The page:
Walking back into the light after two hours of being underground, with little air, dust in your lungs and suffocating heat, feels like each breath you take is the freshest you’ve ever taken.
Now, imagine being under such conditions, not for two, but 14 hours a day 5 or 6 times a week, for 30 years or more, if your body can handle it.
Cerro Rico, or “Rich Mountain,” also known colloquially as la come hombres – “man-eater” has been providing silver and swallowing people for 500 hundred years and conditions within it have changed very little since the colony.
Men with rudimentary equipment and close to no safety regulations mine whatever’s left of the nearly drained mountain that once fueled European development and is now the livelihood of 70 percent of the population of Potosi in Bolivia.
Back in colonial times, when Potosi was one of the richest and most populated cities in the western world, an expression caught on in Europe: “to be worth a Potosi,” meaning something was worth a fortune, as Eduardo Galeano describes in his book Open Veins of Latin America.
Under Spanish rule, from 1556 to 1783, tell official records at the National Mint of Bolivia, about 41,000 tons of Silver were extracted from this mine and taken to Europe. Although unofficial recounts claim the amount was far greater. It is said that what was taken from Potosí was more than the entire silver reserves existent in Europe at the time, and that hundreds of thousands of indigenous slaves died in the process. So many, that at some point the Spanish imported thousands of African slaves just to compensate the loss of indigenous work force.
This UNESCO World Heritage site was “regarded as the world’s largest industrial complex” in the 16th century, according to the UN. Nowadays it is a poverty-stricken town where men die before age 40 either by accident in the mine or coughing up blood from Silicosis, after breathing dusty air for years.
Potosi is the perfect example of what has been the fate and history of Latin America. During the colony the indigenous were forced to work to death so Europe could benefit from the natural resources of the New World, and once those resources were depleted and the colony ended, locals were left with the scraps and struggling to make a living, under the management of international companies.
And just as bad as the exploitation of these people, is the way in which they were forced to attempt against their very precious Pachamama (mother earth). For the Incas there was nothing more valuable and sacred than Pachamama, so they would’ve never sacked it in the way they were forced to at Potosi. That is why the mining experience here is not like every other business; it involves rituals and traditions that will prevail until there is not one gram left to be taken out and the mountain collapses on itself – which is the most likely scenario.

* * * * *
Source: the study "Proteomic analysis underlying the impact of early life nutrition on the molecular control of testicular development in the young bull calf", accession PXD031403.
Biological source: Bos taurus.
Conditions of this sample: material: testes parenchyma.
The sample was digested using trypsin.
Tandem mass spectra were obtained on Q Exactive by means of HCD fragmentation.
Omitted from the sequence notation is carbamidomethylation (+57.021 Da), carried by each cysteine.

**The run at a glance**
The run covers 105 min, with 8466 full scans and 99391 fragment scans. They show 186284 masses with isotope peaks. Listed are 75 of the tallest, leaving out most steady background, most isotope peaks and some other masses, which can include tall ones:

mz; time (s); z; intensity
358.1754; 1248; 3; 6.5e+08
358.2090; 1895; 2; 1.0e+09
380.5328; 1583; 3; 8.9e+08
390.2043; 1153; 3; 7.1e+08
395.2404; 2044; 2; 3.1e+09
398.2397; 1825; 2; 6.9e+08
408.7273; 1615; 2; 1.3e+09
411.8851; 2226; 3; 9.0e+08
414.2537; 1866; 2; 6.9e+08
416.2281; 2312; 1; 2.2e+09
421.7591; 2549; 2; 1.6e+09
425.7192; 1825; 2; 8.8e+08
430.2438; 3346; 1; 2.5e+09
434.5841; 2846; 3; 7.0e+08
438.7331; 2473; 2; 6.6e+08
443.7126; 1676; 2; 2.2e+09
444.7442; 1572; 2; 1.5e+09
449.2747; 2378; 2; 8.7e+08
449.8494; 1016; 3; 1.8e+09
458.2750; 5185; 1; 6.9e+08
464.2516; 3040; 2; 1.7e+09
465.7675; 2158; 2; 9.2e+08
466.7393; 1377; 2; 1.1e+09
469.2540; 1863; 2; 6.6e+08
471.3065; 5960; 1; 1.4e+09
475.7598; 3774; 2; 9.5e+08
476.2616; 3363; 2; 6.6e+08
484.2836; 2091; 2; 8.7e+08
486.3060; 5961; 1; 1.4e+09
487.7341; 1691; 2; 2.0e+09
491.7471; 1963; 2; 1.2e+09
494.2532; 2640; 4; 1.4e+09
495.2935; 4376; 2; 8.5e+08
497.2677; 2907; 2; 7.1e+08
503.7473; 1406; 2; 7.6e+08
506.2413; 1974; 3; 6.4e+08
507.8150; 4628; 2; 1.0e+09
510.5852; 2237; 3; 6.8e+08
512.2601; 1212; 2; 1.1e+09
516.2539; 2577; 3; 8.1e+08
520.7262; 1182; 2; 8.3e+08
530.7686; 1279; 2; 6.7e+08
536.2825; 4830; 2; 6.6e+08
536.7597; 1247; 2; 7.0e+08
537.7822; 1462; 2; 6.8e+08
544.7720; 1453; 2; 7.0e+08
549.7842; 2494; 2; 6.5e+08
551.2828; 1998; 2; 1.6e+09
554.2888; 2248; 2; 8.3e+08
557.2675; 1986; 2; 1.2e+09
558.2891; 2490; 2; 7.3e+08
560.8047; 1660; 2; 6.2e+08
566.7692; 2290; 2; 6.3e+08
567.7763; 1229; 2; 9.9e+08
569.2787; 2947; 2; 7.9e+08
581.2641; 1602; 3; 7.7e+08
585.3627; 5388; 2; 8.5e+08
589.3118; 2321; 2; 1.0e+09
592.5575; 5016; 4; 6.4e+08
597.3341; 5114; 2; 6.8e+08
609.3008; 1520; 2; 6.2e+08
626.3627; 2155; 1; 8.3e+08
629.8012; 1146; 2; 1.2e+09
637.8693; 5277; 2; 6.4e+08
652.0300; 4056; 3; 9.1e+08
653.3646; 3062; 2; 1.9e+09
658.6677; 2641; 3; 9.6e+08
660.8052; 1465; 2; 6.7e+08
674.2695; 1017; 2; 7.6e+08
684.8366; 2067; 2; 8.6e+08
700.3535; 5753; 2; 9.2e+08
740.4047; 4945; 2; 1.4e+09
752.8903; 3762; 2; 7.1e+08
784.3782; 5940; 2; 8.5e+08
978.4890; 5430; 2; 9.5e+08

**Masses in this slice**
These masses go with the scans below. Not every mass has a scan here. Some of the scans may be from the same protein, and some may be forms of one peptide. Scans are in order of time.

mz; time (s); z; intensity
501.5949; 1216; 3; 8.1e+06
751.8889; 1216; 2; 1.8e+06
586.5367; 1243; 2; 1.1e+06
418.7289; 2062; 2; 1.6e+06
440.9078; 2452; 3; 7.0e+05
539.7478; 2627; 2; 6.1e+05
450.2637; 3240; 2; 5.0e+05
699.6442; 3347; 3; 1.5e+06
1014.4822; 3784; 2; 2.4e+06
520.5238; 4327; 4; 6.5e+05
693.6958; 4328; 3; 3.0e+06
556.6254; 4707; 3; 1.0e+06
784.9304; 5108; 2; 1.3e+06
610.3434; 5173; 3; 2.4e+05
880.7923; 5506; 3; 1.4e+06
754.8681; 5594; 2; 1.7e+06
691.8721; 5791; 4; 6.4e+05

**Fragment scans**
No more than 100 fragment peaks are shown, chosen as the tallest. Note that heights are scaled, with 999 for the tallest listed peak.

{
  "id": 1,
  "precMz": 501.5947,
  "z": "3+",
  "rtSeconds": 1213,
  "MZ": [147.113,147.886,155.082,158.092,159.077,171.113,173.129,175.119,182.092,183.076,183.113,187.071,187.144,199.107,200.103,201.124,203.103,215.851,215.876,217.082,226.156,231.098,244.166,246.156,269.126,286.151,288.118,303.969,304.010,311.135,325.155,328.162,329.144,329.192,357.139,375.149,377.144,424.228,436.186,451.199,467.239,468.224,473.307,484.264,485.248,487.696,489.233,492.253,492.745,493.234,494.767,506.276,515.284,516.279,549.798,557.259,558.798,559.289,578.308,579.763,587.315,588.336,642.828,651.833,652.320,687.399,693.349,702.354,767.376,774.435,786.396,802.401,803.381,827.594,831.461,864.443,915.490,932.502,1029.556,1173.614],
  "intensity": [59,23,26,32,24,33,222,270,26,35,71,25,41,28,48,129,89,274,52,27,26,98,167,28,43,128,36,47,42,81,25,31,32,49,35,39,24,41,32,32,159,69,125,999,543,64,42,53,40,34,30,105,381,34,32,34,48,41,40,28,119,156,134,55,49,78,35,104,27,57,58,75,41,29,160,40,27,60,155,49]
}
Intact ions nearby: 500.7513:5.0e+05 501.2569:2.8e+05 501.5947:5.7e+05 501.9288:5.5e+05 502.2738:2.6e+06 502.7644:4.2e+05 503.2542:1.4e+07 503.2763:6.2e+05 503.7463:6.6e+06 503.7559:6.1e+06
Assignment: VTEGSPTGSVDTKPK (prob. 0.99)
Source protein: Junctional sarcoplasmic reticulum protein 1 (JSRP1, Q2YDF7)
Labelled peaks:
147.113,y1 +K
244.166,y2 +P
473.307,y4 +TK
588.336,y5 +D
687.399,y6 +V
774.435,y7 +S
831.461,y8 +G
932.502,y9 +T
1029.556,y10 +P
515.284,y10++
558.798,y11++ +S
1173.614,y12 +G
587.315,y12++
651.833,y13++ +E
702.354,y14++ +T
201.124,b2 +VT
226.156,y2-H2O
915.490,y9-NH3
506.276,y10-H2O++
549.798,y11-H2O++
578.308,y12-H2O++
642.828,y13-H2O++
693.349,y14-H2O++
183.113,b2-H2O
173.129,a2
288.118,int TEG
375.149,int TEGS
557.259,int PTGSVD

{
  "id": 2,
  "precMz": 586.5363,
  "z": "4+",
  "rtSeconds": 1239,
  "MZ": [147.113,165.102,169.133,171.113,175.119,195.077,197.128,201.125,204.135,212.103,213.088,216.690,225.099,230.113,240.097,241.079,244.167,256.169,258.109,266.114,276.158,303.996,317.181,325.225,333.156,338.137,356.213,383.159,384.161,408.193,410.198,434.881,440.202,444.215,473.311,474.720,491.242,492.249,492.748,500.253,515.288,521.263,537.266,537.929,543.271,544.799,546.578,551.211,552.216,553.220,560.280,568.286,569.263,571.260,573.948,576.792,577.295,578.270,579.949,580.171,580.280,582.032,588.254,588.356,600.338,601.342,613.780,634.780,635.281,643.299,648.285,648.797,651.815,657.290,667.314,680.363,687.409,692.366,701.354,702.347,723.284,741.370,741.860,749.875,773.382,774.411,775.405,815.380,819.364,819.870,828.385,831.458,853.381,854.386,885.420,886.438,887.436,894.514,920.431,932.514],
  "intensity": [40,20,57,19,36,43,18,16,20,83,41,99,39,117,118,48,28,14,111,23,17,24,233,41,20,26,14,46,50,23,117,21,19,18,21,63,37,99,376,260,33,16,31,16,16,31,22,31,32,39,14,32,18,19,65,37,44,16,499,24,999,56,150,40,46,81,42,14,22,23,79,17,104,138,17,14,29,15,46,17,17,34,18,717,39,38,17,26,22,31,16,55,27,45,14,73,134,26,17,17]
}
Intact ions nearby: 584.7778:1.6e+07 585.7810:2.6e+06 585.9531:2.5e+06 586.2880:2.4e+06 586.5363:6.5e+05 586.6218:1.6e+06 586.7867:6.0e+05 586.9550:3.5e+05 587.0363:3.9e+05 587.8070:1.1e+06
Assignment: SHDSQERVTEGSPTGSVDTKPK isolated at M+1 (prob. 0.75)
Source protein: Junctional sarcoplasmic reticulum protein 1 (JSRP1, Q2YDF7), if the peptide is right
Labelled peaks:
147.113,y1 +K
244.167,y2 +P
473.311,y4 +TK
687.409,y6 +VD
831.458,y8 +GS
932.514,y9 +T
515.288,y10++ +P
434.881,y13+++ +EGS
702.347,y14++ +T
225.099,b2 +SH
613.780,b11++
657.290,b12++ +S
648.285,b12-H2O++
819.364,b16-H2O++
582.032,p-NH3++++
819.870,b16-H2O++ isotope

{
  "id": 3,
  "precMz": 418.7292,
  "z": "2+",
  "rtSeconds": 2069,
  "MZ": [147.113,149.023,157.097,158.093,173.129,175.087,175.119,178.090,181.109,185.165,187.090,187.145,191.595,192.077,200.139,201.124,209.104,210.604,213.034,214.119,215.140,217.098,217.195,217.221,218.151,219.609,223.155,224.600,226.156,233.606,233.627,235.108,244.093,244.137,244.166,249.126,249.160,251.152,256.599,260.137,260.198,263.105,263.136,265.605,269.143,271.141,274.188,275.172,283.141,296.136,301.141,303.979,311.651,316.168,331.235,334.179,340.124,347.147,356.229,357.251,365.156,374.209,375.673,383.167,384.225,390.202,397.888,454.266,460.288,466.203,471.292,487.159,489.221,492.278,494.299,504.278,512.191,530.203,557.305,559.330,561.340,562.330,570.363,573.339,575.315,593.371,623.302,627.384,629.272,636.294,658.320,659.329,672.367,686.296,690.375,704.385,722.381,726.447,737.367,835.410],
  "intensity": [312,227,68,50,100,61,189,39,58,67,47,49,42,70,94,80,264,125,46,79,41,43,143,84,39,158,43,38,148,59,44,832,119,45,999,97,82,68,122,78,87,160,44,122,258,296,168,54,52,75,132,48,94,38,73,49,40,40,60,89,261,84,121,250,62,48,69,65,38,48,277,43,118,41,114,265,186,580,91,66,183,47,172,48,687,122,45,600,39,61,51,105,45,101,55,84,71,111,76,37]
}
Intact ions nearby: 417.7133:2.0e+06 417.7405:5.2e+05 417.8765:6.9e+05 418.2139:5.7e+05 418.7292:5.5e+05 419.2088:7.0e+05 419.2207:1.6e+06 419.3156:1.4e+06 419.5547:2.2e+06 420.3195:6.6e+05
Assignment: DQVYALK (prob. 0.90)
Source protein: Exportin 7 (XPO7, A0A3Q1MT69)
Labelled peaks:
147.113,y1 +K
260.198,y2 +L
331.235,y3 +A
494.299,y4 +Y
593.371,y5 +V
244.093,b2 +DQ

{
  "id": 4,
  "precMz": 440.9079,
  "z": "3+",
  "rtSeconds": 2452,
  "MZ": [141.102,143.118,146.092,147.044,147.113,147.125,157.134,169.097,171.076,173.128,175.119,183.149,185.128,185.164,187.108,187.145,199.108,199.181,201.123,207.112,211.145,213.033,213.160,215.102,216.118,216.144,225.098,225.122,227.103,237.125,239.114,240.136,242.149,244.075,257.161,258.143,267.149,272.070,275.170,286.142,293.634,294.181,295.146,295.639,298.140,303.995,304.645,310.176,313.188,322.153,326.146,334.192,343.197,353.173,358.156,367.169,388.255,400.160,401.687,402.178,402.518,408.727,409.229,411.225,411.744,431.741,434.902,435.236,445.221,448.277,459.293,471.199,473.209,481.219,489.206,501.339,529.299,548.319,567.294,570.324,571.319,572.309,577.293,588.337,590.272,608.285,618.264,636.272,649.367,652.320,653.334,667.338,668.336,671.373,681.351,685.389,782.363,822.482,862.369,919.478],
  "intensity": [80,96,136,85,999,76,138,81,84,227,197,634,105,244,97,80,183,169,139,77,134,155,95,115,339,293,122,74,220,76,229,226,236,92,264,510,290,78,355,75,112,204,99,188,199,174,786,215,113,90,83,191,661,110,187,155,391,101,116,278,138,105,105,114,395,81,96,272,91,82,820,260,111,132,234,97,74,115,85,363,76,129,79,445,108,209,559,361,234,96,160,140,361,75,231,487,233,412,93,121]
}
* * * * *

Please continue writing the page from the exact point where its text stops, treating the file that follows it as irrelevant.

Every once in a while the miners sacrifice a llama and spread its blood on the entrance of the mine, in order to “quench the thirst of the Pachamama,” told me Cututu (rabbit in Quechua), my guide. They also make offerings to a statue of the devil that lives inside the mine, called Tio or “uncle” for protection.
Cututu told me El Tio is not really the devil; this was the interpretation the Spanish gave it in their ignorance of Inca culture. But it is fact the mate of the Pachamama and just as she he must be shown respect in exchange of protection.
“You leave your religion outside of the mine. Inside,” said Cututu “you only believe in Pachamama and El Tio, because your fate is in their hands.”
The government tried to shut down the mine a few years back because of the latent dangers, but mass protests deterred it. This mine is all Potosi has. Not only 70 per cent of the population lives off of it, the remaining people depend on the tourism and commerce the mine attracts, therefore it will stay open for as long as it is standing. But the weakened structure that already takes hundreds of lives a year will soon be unable to hold its own.
More than eight million people have died here but there is no accurate official record. Cututu said his is the 4th generation of a long line of miners and that half of it has died in the mine.
One kilo of sellable material goes from 60 to 160 dollars, depending on the quality of the product. But although this mountain was once jam-packed with high quality silver, today out of 70 tons of rock only 50 kilos are sellable.
Miners don’t earn wages, they get paid by kilo of material they take out, hence they work endless hours trying to make as much as they can, working only with a steel rod and a hammer. They maintain their strength by chewing coca leaves, which also suppresses hunger.
“This is our home,” said Cututu. “Some spend more time here than anywhere else.”
Cututu said the government takes one per cent of the profits from the mountain,
“The government gives us nothing, se we give back nothing.”
Concessions to international companies are “ridiculously cheap,” he said. And companies care very little about the safety or wellbeing of the miners; there are no schedules or hours. Miners can go in and out at any time, so sometimes they work 14 hours straight without food or rest.
Despite the harsh life they live, miners are very high-spirited people. They were always smiling and joking around when they were not working. While working they were so focused they barely noticed the outsiders’ presence, but when not they were friendly and happy to receive the presents tourists bring in (it is customary to bring in water, dynamite and coca leaves as presents for the miners). They get even happier with their drink of choice: 96 per cent potable rubbing alcohol. Why they drink this, I don’t know. But I guess there is a lot about a miner’s life I will never be able to comprehend; it is a whole different world down there.
This is the steel rod the miners use: